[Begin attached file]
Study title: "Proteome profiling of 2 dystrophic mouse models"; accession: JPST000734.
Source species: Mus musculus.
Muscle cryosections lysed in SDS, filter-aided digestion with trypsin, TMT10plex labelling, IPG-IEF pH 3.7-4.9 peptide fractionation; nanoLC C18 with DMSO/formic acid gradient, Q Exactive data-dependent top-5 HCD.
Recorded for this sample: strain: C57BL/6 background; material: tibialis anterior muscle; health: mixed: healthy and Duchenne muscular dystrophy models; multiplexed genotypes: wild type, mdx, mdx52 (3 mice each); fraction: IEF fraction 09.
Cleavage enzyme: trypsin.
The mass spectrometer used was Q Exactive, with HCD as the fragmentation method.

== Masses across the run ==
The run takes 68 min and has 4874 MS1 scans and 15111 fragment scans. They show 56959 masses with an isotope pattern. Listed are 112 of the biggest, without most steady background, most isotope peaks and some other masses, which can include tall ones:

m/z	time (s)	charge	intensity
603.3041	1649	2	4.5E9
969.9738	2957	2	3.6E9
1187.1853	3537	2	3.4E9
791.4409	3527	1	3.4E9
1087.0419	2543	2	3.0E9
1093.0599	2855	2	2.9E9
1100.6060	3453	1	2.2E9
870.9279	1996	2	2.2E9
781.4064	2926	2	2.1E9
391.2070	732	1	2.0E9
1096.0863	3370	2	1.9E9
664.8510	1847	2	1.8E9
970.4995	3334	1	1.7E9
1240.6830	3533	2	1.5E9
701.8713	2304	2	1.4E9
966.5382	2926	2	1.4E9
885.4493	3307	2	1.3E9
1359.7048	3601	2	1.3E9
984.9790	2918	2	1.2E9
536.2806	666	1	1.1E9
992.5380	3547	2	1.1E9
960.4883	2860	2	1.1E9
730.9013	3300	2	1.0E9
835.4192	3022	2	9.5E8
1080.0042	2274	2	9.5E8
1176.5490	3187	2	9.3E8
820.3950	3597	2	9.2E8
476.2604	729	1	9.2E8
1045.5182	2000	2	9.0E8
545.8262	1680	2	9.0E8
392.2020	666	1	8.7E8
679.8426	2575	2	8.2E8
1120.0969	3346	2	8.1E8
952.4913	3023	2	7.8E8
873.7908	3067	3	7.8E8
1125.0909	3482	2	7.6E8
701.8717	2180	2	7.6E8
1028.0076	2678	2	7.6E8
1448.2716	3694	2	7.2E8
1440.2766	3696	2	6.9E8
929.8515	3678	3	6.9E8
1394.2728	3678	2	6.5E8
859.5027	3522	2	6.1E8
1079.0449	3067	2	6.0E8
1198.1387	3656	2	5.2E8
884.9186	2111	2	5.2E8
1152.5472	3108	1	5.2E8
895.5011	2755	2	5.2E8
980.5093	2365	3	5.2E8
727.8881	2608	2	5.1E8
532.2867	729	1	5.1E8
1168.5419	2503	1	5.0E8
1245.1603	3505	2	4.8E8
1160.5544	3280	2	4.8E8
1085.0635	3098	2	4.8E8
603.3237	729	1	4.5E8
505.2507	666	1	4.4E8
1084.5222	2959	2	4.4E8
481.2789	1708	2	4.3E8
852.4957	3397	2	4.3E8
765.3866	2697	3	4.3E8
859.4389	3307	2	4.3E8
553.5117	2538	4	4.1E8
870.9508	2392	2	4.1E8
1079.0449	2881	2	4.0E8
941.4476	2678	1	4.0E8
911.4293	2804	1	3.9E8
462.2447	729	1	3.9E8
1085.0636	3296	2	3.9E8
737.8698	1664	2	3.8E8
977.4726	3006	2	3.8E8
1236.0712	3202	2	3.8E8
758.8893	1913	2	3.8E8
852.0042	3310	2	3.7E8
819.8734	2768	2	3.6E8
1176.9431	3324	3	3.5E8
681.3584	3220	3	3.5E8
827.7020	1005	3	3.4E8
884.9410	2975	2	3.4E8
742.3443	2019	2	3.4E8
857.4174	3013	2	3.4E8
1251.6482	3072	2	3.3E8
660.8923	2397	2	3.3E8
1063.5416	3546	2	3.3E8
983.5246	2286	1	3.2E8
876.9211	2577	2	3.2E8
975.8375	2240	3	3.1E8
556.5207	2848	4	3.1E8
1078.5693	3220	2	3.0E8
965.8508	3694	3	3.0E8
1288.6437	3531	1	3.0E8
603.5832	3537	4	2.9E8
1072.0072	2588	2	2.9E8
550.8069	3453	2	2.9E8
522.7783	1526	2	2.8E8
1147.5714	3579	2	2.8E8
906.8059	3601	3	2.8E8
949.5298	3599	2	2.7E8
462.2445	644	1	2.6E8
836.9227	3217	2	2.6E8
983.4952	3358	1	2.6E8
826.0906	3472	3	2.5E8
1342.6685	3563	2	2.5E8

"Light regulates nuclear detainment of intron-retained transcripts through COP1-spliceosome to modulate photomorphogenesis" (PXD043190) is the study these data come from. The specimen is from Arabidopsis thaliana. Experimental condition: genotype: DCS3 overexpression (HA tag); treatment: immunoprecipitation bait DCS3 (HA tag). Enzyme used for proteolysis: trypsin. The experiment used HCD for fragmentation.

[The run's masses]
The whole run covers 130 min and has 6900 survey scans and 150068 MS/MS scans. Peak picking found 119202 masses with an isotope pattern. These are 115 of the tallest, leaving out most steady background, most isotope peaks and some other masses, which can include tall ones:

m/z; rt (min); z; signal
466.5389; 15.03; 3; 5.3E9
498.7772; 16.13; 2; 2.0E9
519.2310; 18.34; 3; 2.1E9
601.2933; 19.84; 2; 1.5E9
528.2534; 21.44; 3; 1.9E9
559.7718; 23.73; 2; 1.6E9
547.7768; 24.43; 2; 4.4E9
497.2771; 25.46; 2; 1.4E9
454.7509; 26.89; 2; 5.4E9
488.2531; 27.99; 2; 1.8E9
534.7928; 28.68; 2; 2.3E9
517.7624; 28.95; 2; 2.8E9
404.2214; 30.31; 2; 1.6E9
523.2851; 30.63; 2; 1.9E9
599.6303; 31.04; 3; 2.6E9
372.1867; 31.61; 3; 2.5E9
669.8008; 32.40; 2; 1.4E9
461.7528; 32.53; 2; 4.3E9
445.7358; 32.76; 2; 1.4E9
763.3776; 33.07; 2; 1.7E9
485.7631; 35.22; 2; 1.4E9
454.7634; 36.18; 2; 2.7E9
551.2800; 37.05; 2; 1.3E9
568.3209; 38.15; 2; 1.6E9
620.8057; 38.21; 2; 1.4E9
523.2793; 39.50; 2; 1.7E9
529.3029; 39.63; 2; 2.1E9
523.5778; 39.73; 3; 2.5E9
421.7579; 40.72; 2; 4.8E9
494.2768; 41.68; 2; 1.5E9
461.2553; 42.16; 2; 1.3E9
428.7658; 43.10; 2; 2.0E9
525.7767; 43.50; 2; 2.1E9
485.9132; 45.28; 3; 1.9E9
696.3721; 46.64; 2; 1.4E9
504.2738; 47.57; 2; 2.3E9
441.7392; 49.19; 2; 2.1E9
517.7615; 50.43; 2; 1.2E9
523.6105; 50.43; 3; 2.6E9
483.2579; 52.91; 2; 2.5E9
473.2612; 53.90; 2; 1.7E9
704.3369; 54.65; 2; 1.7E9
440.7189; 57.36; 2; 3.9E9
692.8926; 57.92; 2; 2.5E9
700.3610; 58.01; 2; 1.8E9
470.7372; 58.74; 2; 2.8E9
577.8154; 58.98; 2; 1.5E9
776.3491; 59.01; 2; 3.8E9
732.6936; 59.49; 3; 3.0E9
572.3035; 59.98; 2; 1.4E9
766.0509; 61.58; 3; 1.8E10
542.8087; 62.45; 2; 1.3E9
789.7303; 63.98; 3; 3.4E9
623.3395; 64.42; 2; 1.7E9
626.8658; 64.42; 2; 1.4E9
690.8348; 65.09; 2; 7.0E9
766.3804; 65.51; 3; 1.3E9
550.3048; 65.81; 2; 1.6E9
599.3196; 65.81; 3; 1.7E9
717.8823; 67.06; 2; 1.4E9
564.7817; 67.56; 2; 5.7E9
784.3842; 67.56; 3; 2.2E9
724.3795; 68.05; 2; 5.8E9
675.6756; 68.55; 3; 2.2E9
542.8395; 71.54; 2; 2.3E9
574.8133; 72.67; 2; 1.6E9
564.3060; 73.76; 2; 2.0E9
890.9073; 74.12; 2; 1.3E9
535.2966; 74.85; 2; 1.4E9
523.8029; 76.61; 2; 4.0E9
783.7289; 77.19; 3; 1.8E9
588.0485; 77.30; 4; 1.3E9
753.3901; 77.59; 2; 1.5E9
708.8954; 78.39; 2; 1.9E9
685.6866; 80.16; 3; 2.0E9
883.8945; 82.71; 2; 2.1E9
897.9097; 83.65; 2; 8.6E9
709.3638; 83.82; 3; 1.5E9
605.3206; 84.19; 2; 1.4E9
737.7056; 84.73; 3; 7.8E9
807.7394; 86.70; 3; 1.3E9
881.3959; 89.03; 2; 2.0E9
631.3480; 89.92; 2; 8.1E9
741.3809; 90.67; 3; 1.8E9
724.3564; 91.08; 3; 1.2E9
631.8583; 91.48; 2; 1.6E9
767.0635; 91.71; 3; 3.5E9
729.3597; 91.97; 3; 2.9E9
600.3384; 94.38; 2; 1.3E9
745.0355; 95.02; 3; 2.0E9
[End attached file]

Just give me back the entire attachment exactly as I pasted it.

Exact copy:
Study title: "Proteome profiling of 2 dystrophic mouse models"; accession: JPST000734.
Source species: Mus musculus.
Muscle cryosections lysed in SDS, filter-aided digestion with trypsin, TMT10plex labelling, IPG-IEF pH 3.7-4.9 peptide fractionation; nanoLC C18 with DMSO/formic acid gradient, Q Exactive data-dependent top-5 HCD.
Recorded for this sample: strain: C57BL/6 background; material: tibialis anterior muscle; health: mixed: healthy and Duchenne muscular dystrophy models; multiplexed genotypes: wild type, mdx, mdx52 (3 mice each); fraction: IEF fraction 09.
Cleavage enzyme: trypsin.
The mass spectrometer used was Q Exactive, with HCD as the fragmentation method.

== Masses across the run ==
The run takes 68 min and has 4874 MS1 scans and 15111 fragment scans. They show 56959 masses with an isotope pattern. Listed are 112 of the biggest, without most steady background, most isotope peaks and some other masses, which can include tall ones:

m/z	time (s)	charge	intensity
603.3041	1649	2	4.5E9
969.9738	2957	2	3.6E9
1187.1853	3537	2	3.4E9
791.4409	3527	1	3.4E9
1087.0419	2543	2	3.0E9
1093.0599	2855	2	2.9E9
1100.6060	3453	1	2.2E9
870.9279	1996	2	2.2E9
781.4064	2926	2	2.1E9
391.2070	732	1	2.0E9
1096.0863	3370	2	1.9E9
664.8510	1847	2	1.8E9
970.4995	3334	1	1.7E9
1240.6830	3533	2	1.5E9
701.8713	2304	2	1.4E9
966.5382	2926	2	1.4E9
885.4493	3307	2	1.3E9
1359.7048	3601	2	1.3E9
984.9790	2918	2	1.2E9
536.2806	666	1	1.1E9
992.5380	3547	2	1.1E9
960.4883	2860	2	1.1E9
730.9013	3300	2	1.0E9
835.4192	3022	2	9.5E8
1080.0042	2274	2	9.5E8
1176.5490	3187	2	9.3E8
820.3950	3597	2	9.2E8
476.2604	729	1	9.2E8
1045.5182	2000	2	9.0E8
545.8262	1680	2	9.0E8
392.2020	666	1	8.7E8
679.8426	2575	2	8.2E8
1120.0969	3346	2	8.1E8
952.4913	3023	2	7.8E8
873.7908	3067	3	7.8E8
1125.0909	3482	2	7.6E8
701.8717	2180	2	7.6E8
1028.0076	2678	2	7.6E8
1448.2716	3694	2	7.2E8
1440.2766	3696	2	6.9E8
929.8515	3678	3	6.9E8
1394.2728	3678	2	6.5E8
859.5027	3522	2	6.1E8
1079.0449	3067	2	6.0E8
1198.1387	3656	2	5.2E8
884.9186	2111	2	5.2E8
1152.5472	3108	1	5.2E8
895.5011	2755	2	5.2E8
980.5093	2365	3	5.2E8
727.8881	2608	2	5.1E8
532.2867	729	1	5.1E8
1168.5419	2503	1	5.0E8
1245.1603	3505	2	4.8E8
1160.5544	3280	2	4.8E8
1085.0635	3098	2	4.8E8
603.3237	729	1	4.5E8
505.2507	666	1	4.4E8
1084.5222	2959	2	4.4E8
481.2789	1708	2	4.3E8
852.4957	3397	2	4.3E8
765.3866	2697	3	4.3E8
859.4389	3307	2	4.3E8
553.5117	2538	4	4.1E8
870.9508	2392	2	4.1E8
1079.0449	2881	2	4.0E8
941.4476	2678	1	4.0E8
911.4293	2804	1	3.9E8
462.2447	729	1	3.9E8
1085.0636	3296	2	3.9E8
737.8698	1664	2	3.8E8
977.4726	3006	2	3.8E8
1236.0712	3202	2	3.8E8
758.8893	1913	2	3.8E8
852.0042	3310	2	3.7E8
819.8734	2768	2	3.6E8
1176.9431	3324	3	3.5E8
681.3584	3220	3	3.5E8
827.7020	1005	3	3.4E8
884.9410	2975	2	3.4E8
742.3443	2019	2	3.4E8
857.4174	3013	2	3.4E8
1251.6482	3072	2	3.3E8
660.8923	2397	2	3.3E8
1063.5416	3546	2	3.3E8
983.5246	2286	1	3.2E8
876.9211	2577	2	3.2E8
975.8375	2240	3	3.1E8
556.5207	2848	4	3.1E8
1078.5693	3220	2	3.0E8
965.8508	3694	3	3.0E8
1288.6437	3531	1	3.0E8
603.5832	3537	4	2.9E8
1072.0072	2588	2	2.9E8
550.8069	3453	2	2.9E8
522.7783	1526	2	2.8E8
1147.5714	3579	2	2.8E8
906.8059	3601	3	2.8E8
949.5298	3599	2	2.7E8
462.2445	644	1	2.6E8
836.9227	3217	2	2.6E8
983.4952	3358	1	2.6E8
826.0906	3472	3	2.5E8
1342.6685	3563	2	2.5E8

"Light regulates nuclear detainment of intron-retained transcripts through COP1-spliceosome to modulate photomorphogenesis" (PXD043190) is the study these data come from. The specimen is from Arabidopsis thaliana. Experimental condition: genotype: DCS3 overexpression (HA tag); treatment: immunoprecipitation bait DCS3 (HA tag). Enzyme used for proteolysis: trypsin. The experiment used HCD for fragmentation.

[The run's masses]
The whole run covers 130 min and has 6900 survey scans and 150068 MS/MS scans. Peak picking found 119202 masses with an isotope pattern. These are 115 of the tallest, leaving out most steady background, most isotope peaks and some other masses, which can include tall ones:

m/z; rt (min); z; signal
466.5389; 15.03; 3; 5.3E9
498.7772; 16.13; 2; 2.0E9
519.2310; 18.34; 3; 2.1E9
601.2933; 19.84; 2; 1.5E9
528.2534; 21.44; 3; 1.9E9
559.7718; 23.73; 2; 1.6E9
547.7768; 24.43; 2; 4.4E9
497.2771; 25.46; 2; 1.4E9
454.7509; 26.89; 2; 5.4E9
488.2531; 27.99; 2; 1.8E9
534.7928; 28.68; 2; 2.3E9
517.7624; 28.95; 2; 2.8E9
404.2214; 30.31; 2; 1.6E9
523.2851; 30.63; 2; 1.9E9
599.6303; 31.04; 3; 2.6E9
372.1867; 31.61; 3; 2.5E9
669.8008; 32.40; 2; 1.4E9
461.7528; 32.53; 2; 4.3E9
445.7358; 32.76; 2; 1.4E9
763.3776; 33.07; 2; 1.7E9
485.7631; 35.22; 2; 1.4E9
454.7634; 36.18; 2; 2.7E9
551.2800; 37.05; 2; 1.3E9
568.3209; 38.15; 2; 1.6E9
620.8057; 38.21; 2; 1.4E9
523.2793; 39.50; 2; 1.7E9
529.3029; 39.63; 2; 2.1E9
523.5778; 39.73; 3; 2.5E9
421.7579; 40.72; 2; 4.8E9
494.2768; 41.68; 2; 1.5E9
461.2553; 42.16; 2; 1.3E9
428.7658; 43.10; 2; 2.0E9
525.7767; 43.50; 2; 2.1E9
485.9132; 45.28; 3; 1.9E9
696.3721; 46.64; 2; 1.4E9
504.2738; 47.57; 2; 2.3E9
441.7392; 49.19; 2; 2.1E9
517.7615; 50.43; 2; 1.2E9
523.6105; 50.43; 3; 2.6E9
483.2579; 52.91; 2; 2.5E9
473.2612; 53.90; 2; 1.7E9
704.3369; 54.65; 2; 1.7E9
440.7189; 57.36; 2; 3.9E9
692.8926; 57.92; 2; 2.5E9
700.3610; 58.01; 2; 1.8E9
470.7372; 58.74; 2; 2.8E9
577.8154; 58.98; 2; 1.5E9
776.3491; 59.01; 2; 3.8E9
732.6936; 59.49; 3; 3.0E9
572.3035; 59.98; 2; 1.4E9
766.0509; 61.58; 3; 1.8E10
542.8087; 62.45; 2; 1.3E9
789.7303; 63.98; 3; 3.4E9
623.3395; 64.42; 2; 1.7E9
626.8658; 64.42; 2; 1.4E9
690.8348; 65.09; 2; 7.0E9
766.3804; 65.51; 3; 1.3E9
550.3048; 65.81; 2; 1.6E9
599.3196; 65.81; 3; 1.7E9
717.8823; 67.06; 2; 1.4E9
564.7817; 67.56; 2; 5.7E9
784.3842; 67.56; 3; 2.2E9
724.3795; 68.05; 2; 5.8E9
675.6756; 68.55; 3; 2.2E9
542.8395; 71.54; 2; 2.3E9
574.8133; 72.67; 2; 1.6E9
564.3060; 73.76; 2; 2.0E9
890.9073; 74.12; 2; 1.3E9
535.2966; 74.85; 2; 1.4E9
523.8029; 76.61; 2; 4.0E9
783.7289; 77.19; 3; 1.8E9
588.0485; 77.30; 4; 1.3E9
753.3901; 77.59; 2; 1.5E9
708.8954; 78.39; 2; 1.9E9
685.6866; 80.16; 3; 2.0E9
883.8945; 82.71; 2; 2.1E9
897.9097; 83.65; 2; 8.6E9
709.3638; 83.82; 3; 1.5E9
605.3206; 84.19; 2; 1.4E9
737.7056; 84.73; 3; 7.8E9
807.7394; 86.70; 3; 1.3E9
881.3959; 89.03; 2; 2.0E9
631.3480; 89.92; 2; 8.1E9
741.3809; 90.67; 3; 1.8E9
724.3564; 91.08; 3; 1.2E9
631.8583; 91.48; 2; 1.6E9
767.0635; 91.71; 3; 3.5E9
729.3597; 91.97; 3; 2.9E9
600.3384; 94.38; 2; 1.3E9
745.0355; 95.02; 3; 2.0E9